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Page added on November 21, 2011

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Pinoy Insights – The hiring officer turned jobseeker


Romeo Montoya

The hiring officer turned jobseeker

“Dear Romeo Jr.,

Thank you for the interest you have expressed in the HR Advisor position, job number 5374 with XYZ Energy.

We have now completed the final phase of our recruitment process, and have offered this position to another applicant.

For future opportunities that may be of interest to you, we encourage you to view our website www.xyz.com.

Best wishes for your continued success.

Sincerely,

XYZ Recruitment”

Since I moved here to Calgary two months ago, this is probably the fifth euphemized “rejection” reply I received from an employer. Obviously I was rejected by the professional world more than five times. While not more than five employers categorically expressed their disinterest in me, more than a hundred of them did not reply at all to my application letters. In all honesty, though, the first letter of this kind I received put a smile, if not a smirk, on my face. First, because I know for a fact that they are automated replies to probably thousands of job applicants, so I am not the only one with another lost employment opportunity in his portfolio. Second, which is far more notable than the first reason, is that I can now empathize with those people lining up outside my office, rather previous office, practically begging to be called back for an interview with me.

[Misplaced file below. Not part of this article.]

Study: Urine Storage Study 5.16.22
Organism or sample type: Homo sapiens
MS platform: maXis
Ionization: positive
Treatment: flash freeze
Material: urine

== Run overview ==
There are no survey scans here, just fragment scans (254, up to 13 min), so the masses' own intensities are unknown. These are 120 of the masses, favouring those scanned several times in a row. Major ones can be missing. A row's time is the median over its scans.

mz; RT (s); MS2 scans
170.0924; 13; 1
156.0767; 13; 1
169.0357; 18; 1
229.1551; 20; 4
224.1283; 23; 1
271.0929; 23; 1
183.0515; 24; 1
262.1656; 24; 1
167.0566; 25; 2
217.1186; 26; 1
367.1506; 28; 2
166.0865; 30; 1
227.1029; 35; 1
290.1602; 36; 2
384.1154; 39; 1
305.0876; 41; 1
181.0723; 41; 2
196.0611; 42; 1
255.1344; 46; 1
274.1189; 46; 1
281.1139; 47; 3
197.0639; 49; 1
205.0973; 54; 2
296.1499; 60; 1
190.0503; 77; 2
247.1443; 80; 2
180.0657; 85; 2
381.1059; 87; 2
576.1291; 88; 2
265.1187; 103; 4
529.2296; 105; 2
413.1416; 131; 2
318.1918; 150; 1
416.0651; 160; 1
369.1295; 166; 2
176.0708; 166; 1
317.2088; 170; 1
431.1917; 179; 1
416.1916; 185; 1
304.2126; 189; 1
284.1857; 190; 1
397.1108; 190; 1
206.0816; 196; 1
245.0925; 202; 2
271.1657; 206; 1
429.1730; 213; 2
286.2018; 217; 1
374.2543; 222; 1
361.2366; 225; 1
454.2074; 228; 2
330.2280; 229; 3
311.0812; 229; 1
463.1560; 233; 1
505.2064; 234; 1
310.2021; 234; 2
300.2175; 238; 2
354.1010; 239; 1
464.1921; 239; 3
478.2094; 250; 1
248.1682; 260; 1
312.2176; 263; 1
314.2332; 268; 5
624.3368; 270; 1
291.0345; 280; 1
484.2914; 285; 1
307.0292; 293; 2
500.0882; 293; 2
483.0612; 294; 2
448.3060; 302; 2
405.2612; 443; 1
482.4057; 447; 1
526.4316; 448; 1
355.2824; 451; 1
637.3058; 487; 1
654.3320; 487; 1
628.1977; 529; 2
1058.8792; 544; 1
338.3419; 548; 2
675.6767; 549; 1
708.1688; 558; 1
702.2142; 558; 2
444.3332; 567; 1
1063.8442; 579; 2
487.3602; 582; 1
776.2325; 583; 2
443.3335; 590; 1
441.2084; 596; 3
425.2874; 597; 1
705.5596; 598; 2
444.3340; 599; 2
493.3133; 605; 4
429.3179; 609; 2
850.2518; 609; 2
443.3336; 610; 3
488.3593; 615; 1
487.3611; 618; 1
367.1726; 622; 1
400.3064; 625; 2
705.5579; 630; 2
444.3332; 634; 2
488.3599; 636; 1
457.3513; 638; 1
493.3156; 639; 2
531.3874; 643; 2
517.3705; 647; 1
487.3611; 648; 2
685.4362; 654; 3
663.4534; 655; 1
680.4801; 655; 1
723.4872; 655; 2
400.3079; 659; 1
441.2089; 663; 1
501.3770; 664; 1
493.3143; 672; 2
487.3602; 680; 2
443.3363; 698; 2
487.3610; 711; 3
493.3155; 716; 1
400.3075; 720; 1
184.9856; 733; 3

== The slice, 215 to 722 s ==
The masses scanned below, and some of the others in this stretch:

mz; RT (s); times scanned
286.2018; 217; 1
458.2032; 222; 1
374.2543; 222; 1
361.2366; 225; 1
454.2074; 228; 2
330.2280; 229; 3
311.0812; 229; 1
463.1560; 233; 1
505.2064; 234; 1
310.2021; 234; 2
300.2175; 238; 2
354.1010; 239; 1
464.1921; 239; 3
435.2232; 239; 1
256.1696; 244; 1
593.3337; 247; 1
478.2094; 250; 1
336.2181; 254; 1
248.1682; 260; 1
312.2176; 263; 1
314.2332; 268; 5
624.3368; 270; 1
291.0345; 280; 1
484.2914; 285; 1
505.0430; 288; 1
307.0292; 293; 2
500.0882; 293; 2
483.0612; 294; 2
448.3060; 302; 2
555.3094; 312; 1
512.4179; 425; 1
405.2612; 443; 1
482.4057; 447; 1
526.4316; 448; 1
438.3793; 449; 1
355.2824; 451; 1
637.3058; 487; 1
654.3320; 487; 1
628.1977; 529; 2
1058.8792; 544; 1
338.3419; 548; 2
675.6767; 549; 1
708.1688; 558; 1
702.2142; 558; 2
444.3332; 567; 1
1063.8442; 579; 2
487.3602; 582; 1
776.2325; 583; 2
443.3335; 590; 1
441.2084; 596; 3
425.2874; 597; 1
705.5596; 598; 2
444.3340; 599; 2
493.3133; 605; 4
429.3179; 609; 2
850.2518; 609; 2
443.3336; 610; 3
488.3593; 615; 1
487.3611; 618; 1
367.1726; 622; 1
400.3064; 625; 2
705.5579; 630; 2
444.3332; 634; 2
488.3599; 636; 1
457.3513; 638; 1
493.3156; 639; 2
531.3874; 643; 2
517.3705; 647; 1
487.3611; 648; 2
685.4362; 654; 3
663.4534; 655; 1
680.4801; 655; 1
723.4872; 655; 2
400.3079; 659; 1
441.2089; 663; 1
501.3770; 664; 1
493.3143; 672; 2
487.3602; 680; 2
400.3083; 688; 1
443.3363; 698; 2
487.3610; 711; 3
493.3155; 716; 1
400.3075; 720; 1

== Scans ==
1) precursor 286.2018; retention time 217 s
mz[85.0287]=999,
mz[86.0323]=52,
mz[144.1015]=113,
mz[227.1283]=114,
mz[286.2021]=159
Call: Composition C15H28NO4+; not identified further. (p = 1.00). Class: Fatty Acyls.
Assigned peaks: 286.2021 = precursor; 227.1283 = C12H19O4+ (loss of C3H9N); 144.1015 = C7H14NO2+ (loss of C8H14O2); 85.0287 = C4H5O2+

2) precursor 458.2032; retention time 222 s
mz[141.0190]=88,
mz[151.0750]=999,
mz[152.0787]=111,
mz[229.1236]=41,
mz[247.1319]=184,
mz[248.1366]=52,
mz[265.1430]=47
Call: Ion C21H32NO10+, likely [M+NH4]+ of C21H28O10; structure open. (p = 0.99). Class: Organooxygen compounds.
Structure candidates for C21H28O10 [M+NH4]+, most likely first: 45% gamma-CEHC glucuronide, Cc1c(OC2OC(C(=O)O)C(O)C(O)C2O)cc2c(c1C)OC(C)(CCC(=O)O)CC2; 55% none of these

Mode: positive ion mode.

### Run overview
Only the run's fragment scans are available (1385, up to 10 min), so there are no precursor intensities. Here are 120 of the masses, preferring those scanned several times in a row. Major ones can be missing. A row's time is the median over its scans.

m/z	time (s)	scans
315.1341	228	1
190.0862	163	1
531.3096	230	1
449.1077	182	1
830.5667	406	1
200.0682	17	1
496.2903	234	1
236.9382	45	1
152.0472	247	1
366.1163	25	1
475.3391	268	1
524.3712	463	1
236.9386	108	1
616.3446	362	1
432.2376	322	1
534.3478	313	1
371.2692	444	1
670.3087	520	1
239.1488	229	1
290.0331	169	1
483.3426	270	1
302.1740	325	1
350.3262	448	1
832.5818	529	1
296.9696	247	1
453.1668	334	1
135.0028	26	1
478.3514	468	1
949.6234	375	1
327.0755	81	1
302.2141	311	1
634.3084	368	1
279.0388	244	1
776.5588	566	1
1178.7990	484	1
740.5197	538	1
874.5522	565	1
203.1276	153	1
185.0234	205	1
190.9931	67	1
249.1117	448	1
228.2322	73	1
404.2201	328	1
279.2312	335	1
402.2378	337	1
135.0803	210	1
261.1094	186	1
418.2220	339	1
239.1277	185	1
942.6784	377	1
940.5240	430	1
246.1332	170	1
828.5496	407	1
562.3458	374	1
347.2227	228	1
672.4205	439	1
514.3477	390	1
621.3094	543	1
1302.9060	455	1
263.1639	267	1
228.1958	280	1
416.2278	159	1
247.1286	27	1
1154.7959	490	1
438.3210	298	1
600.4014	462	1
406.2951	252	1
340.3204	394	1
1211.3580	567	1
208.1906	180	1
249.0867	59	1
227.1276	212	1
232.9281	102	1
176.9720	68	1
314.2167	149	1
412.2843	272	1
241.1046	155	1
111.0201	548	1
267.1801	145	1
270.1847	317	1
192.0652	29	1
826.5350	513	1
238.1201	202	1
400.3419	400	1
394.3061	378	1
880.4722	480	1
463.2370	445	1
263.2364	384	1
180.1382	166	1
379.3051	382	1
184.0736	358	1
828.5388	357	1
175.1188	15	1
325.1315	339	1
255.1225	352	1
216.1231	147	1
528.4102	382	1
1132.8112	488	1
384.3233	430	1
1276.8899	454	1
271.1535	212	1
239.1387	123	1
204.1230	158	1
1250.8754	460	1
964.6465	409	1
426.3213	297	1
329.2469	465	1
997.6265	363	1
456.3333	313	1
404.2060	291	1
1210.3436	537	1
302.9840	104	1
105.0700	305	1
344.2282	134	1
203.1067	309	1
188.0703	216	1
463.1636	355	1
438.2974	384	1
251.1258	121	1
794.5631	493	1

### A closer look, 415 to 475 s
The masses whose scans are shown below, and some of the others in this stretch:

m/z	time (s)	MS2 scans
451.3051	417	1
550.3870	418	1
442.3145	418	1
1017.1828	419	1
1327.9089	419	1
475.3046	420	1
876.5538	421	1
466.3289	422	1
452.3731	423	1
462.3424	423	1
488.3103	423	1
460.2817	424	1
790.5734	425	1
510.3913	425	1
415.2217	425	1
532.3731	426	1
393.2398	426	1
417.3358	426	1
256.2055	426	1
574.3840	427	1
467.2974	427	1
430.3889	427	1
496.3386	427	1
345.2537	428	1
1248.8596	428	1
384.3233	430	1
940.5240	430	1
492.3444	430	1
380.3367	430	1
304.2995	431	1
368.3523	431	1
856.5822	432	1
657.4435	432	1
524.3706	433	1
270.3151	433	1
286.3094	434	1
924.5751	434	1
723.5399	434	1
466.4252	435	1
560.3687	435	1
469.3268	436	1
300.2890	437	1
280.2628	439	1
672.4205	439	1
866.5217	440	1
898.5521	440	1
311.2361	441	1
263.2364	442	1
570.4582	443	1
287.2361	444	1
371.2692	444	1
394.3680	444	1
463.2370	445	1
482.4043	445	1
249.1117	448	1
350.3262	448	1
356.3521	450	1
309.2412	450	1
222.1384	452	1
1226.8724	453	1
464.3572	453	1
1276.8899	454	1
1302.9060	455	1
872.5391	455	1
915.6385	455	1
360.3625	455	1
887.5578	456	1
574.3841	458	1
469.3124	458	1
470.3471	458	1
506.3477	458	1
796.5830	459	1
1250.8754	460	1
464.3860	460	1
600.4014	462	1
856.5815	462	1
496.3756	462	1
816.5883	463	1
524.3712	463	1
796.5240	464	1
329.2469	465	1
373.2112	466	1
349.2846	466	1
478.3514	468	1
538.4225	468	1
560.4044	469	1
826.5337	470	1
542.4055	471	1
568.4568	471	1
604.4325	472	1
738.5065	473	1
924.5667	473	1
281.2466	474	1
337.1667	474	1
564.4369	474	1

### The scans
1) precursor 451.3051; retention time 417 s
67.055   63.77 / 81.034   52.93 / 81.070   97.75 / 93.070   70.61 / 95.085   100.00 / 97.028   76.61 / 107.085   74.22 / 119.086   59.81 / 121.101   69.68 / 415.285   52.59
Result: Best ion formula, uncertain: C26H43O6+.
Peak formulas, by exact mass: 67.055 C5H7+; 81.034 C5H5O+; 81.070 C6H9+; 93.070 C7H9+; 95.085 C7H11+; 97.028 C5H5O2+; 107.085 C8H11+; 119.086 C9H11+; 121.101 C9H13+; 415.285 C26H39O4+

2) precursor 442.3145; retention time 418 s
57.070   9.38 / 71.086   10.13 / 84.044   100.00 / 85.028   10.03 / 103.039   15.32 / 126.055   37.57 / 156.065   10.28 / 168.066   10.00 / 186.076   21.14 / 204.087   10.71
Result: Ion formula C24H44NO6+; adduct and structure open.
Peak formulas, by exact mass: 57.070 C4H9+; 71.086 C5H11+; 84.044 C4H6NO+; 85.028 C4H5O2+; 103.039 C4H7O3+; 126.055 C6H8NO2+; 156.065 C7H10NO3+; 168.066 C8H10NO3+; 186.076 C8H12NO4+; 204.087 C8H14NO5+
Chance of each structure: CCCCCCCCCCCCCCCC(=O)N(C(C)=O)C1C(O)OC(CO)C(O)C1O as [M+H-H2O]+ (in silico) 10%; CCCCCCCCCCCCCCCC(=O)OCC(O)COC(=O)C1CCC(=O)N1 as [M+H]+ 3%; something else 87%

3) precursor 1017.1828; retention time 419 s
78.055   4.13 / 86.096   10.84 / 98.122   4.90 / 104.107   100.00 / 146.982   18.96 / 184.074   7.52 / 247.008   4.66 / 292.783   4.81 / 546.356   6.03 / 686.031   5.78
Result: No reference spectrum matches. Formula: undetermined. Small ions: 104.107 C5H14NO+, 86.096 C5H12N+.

Admittedly, one kind of job applicant that irritates me is one who relentlessly phones me, asking about the progress of his application when he has been told not just once through phone, e-mail or even personally that another applicant has been accepted. Then things get even more annoying when that applicant happens to personally know you, but not necessarily that you know them too. One scenario that I really don’t like is when there is a fiesta celebration at my parents’ house, and one guest (if I get lucky) would approach me and ask me to help his or her child get a job in our company, as if the hiring officer is the de facto CEO. The presence of my parents doesn’t help either. They may not say anything at all, but they have this assuring look, as if telling their guest that, “Yes, my son has a job for your son or daughter.” “Such a desperate move,” I would tell myself, because only parents who do not believe in the capacity of their children to find a living for themselves would do the job hunting for their children.

My entire life, I am either studying or working. While I did not find difficulty in finding a job right after college, it was never easy at all finding the right job or at least the job that you really want. I cannot be not working that even a month or two before landing in Canada, I already submitted my resume to all job boards I could find in the Internet. Notwithstanding my desire to immediately hop into job hunting around Calgary the next day after arrival, it was impossible since I still need to secure my social insurance number and health care. I decided to allot three more days of familiarizing myself with the transpo system here; then on my first Monday in Canada, I walked from 7th Ave, where I live, down to 3rd Ave then, back to 7th Ave going up to 17th Ave job hunting. It was a very long walk. I just stopped when I run out of copies of my resume. It was my first time actually doing job hunting, but truly, I enjoyed it. All the personnel in the offices, stores, restaurants I walked into gladly accepted my resume, and effortlessly said, “We will call you as soon as possible.” But hey, I used to own that line, so I know for sure the real meaning behind such famous line; hence, no hard feelings when none of 15 employers phoned or emailed me for an interview. The job hunting went on for several days, and I realized that I have become the same desperate jobseekers usually seen at the waiting area adjacent to my former office.